Sex abuse may be far in past, but those hurt still want to sue

Sarah Duran; The News Tribune

The Rev. James McGreal made headlines in 1988 when the Archdiocese of Seattle admitted he had a history of pedophilia stretching back almost 40 years.

What might have seemed forgotten history is news again, 14 years later.

Fifteen men have filed civil suits in the past two months against the archdiocese, alleging McGreal molested them in the 1960s and 1970s at parishes in Olympia, Renton and Seattle. The most recent lawsuit was filed Wednesday on behalf of eight men.

The archdiocese has declined comment on the suits.

The accusations are too old for the seven-year statute of limitations for criminal acts. Victims still can seek to hold priests and the church accountable by filing civil lawsuits, but civil suits have an even shorter statute of limitations - three years.

To win in court, victims must show that even though the abuse happened years ago, they began to realize the extent of their harm or the church's culpability within the last three years.

The victim and the church are likely to disagree over when that three-year clock started ticking.

The church's lawyer, Michael Patterson of Seattle, said he didn't know enough about the current lawsuits to say whether the claims are too old to be litigated.

But if it is appropriate, he said he is prepared to raise the issue.

"We shouldn't be prohibited from using what legal defenses the law has given us," he said.

It's an easy way to fight these suits, said James Bendell, a Port Angeles lawyer who sued the church in the mid-1990s over sexual abuse by McGreal and a second priest.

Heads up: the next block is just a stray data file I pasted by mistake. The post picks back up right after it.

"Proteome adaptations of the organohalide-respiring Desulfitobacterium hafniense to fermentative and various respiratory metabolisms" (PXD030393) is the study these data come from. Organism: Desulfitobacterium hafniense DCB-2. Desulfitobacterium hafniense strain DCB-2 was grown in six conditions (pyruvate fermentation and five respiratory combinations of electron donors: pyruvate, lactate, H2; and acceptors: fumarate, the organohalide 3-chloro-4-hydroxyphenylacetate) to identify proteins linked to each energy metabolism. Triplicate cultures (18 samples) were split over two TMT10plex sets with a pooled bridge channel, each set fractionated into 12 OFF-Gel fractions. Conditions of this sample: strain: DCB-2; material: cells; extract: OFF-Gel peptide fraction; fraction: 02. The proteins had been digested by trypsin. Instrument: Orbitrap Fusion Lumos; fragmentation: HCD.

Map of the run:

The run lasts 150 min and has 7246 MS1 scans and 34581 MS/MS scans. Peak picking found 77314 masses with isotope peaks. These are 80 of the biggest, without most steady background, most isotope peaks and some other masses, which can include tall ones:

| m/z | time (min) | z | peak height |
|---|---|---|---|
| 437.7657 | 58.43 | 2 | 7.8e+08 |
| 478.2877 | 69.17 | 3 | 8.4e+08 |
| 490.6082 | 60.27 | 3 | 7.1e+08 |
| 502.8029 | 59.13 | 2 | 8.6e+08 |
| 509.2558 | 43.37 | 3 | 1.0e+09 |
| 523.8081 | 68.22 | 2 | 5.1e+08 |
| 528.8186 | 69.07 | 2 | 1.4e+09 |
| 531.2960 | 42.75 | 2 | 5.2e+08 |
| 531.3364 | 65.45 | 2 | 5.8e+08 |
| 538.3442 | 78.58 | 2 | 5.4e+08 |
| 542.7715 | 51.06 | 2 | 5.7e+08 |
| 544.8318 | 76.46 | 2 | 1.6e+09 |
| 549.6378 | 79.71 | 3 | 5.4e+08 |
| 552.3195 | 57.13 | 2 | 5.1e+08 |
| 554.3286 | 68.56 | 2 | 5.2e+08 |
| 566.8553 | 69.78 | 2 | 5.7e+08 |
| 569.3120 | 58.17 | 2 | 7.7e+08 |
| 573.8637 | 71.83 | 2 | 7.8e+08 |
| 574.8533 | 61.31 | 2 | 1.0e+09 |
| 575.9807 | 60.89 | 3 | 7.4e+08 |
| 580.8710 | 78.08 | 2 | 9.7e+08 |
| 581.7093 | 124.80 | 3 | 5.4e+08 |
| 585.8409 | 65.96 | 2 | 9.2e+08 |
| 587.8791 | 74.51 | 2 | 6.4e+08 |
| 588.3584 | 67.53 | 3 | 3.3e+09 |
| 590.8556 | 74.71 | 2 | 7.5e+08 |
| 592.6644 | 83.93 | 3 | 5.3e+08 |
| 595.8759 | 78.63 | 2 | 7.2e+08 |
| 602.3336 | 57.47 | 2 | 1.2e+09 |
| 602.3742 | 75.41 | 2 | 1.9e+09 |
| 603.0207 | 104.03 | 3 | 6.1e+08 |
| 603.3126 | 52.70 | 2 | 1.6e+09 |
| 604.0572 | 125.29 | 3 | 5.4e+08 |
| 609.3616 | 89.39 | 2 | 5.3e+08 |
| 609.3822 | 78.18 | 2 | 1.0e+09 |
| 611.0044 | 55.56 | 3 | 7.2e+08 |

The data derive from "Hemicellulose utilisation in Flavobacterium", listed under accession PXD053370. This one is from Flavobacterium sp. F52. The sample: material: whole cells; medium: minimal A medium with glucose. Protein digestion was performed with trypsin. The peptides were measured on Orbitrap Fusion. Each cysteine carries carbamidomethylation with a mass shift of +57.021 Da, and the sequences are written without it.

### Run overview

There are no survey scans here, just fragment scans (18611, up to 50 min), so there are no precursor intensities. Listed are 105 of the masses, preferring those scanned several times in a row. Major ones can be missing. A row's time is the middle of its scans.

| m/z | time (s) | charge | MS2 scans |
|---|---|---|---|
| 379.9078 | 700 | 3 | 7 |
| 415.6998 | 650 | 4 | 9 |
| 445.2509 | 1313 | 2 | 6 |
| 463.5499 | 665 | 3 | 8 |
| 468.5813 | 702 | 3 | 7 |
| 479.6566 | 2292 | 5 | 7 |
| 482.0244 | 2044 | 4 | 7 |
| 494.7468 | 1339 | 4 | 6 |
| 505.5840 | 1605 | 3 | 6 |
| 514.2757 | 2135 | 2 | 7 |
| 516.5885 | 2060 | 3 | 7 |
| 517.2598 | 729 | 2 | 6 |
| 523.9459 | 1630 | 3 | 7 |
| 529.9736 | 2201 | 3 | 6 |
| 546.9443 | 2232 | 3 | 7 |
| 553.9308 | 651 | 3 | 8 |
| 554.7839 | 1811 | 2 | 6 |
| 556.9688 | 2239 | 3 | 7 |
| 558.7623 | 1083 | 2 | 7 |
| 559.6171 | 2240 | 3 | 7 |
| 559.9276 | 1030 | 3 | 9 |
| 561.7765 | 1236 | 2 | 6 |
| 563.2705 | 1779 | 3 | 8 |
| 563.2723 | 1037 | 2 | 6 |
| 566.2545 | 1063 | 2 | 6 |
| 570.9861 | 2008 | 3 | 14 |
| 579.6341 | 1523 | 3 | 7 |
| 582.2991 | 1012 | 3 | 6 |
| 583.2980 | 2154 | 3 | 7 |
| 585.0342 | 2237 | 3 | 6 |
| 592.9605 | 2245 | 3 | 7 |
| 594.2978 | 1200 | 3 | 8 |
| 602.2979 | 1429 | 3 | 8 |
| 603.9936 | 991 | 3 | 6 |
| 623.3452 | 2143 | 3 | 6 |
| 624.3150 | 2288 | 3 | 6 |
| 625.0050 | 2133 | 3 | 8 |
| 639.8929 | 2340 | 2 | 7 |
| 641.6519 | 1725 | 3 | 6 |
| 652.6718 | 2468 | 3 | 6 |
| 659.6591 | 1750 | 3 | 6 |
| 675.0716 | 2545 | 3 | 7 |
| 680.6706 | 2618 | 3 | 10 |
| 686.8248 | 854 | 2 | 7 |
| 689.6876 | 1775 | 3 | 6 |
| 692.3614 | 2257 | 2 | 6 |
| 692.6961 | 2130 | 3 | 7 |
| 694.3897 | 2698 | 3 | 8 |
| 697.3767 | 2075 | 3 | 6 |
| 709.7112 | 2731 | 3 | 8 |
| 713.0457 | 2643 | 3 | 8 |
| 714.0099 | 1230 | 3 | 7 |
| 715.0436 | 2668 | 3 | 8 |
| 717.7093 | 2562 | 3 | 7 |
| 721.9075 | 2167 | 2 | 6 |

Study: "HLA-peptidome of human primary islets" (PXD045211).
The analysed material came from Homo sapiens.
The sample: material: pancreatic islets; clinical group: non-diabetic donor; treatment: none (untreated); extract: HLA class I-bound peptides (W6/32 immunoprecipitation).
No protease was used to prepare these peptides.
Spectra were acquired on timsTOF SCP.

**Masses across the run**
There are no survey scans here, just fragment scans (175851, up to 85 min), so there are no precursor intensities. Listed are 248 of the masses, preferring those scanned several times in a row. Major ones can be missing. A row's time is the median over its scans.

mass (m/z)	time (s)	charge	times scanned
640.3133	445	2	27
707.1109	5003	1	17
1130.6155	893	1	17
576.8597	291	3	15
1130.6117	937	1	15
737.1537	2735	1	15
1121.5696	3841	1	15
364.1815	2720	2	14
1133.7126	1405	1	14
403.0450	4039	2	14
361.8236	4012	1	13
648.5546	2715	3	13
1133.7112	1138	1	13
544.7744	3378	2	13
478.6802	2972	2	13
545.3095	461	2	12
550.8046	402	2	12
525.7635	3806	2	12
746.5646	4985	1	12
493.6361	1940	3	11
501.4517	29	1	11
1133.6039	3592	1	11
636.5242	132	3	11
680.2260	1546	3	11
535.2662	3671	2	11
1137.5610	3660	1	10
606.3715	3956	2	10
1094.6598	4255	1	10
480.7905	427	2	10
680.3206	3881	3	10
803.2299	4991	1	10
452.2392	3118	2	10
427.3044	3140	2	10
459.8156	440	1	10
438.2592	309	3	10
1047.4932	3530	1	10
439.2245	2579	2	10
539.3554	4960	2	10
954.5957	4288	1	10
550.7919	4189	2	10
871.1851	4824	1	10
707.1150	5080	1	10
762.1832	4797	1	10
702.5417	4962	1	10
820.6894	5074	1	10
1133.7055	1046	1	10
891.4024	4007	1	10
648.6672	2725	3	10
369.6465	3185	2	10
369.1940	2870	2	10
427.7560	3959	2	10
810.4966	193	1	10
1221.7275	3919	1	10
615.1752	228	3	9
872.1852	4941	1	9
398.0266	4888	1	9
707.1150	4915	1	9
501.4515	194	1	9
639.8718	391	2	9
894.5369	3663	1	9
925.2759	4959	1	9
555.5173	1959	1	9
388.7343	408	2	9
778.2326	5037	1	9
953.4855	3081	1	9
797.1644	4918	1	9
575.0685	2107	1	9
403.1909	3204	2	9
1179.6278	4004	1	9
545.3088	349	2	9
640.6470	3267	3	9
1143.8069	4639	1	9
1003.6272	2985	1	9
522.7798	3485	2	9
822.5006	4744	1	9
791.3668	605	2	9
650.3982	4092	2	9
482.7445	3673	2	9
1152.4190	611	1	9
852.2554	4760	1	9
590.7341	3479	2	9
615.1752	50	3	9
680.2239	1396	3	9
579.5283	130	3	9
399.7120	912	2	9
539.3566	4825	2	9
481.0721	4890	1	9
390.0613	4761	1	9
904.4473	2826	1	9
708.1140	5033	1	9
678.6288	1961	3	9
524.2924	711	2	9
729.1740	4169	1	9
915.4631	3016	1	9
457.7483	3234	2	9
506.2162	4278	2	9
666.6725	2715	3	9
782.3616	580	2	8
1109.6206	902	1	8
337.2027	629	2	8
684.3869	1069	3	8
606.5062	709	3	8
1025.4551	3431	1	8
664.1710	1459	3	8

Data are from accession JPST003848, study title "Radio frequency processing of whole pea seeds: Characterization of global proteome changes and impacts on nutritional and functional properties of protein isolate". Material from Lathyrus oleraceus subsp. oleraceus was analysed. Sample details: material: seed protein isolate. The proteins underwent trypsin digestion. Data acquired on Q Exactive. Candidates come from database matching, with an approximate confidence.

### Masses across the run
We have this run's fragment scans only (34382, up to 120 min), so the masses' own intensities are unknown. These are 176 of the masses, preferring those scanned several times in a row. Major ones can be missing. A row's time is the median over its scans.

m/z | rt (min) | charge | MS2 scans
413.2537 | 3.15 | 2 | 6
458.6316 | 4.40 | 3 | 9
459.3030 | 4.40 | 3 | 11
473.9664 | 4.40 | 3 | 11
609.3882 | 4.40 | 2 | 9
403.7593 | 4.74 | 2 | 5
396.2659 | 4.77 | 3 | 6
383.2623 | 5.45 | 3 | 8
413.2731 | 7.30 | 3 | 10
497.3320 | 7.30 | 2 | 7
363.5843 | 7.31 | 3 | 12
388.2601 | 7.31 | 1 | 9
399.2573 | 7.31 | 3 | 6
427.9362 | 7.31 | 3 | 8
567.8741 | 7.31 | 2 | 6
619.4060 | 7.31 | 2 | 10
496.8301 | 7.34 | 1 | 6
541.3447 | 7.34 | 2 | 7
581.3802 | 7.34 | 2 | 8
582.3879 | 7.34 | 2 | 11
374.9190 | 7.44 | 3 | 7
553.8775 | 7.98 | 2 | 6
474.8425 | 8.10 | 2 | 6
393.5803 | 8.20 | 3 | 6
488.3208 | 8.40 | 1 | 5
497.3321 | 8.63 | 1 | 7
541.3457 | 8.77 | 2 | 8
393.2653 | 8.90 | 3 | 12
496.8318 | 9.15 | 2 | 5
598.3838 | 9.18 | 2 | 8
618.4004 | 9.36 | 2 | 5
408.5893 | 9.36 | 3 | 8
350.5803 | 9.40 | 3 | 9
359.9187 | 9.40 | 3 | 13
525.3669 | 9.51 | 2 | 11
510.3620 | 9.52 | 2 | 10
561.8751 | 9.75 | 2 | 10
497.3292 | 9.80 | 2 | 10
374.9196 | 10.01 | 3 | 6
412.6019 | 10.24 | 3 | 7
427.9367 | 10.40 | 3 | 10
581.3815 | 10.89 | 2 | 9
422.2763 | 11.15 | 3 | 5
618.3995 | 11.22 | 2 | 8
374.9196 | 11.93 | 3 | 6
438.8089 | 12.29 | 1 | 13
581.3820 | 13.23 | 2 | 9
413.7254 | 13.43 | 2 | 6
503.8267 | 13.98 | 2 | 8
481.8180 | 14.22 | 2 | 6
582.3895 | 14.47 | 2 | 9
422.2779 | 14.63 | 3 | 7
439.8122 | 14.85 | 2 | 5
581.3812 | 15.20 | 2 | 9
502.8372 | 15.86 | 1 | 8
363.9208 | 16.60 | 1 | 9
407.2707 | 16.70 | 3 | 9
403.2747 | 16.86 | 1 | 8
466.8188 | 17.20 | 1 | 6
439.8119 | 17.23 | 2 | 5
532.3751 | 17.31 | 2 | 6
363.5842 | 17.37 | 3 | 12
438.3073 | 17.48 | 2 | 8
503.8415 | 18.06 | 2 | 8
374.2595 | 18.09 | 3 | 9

"This is one where you don't need 48 hours of research in the law library," Bendell said. "It just cries out for them to use it."

Jay, a Snohomish County resident who said he was sexually abused by a priest in 1977, said he hopes the lawsuits succeed because they would hold the church accountable. His case is time-barred because he went through counseling in the mid-1990s.

"I don't think there should be a statute of limitations when it comes to kids," said Jay, who asked that his last name not be used. "I had no idea until my 30s of how it impacted me."

Seven suits are pending against the Seattle archdiocese over allegations of sexual abuse by clergy from the late 1960s through the late 1970s. They name the Revs. McGreal, John Cornelius and Jack Marsh, and a fourth priest whom The News Tribune is not naming because the church has not completed its review of the allegations.

The lawsuits do not seek specific damages.

McGreal, Cornelius and Marsh no longer serve as priests. The fourth, most recently assigned to a Pierce County parish, is on paid administrative leave.

Archdiocese officials say they want victims to come forward, no matter how long ago the abuse took place. The church has offered counseling in the past to some victims.

"The pastoral care of victims is our No. 1 concern," said archdiocesan spokesman Bill Gallant.

There is no statute of limitations on pastoral care, including an apology and counseling. Lawsuits are a different matter.

Two principles generally affect older claims - a 1988 Washington statute regulating when victims of childhood sexual abuse can file lawsuits, and regular tort law that governs personal injury claims.

The first says victims of sexual abuse can sue within three years of the abuse, or within three years after the victim discovers the damage the abuse caused.

Lawmakers said children may repress memories or not understand the connection between the abuse and their injuries until well after the three-year limit. Victims also may not be aware of more serious injuries until years later.

The second option says victims can pursue a claim if they recently discover new information that had been hidden from them.

This comes into play when victims allege that before a priest abused them the church received earlier sexual abuse complaints against him.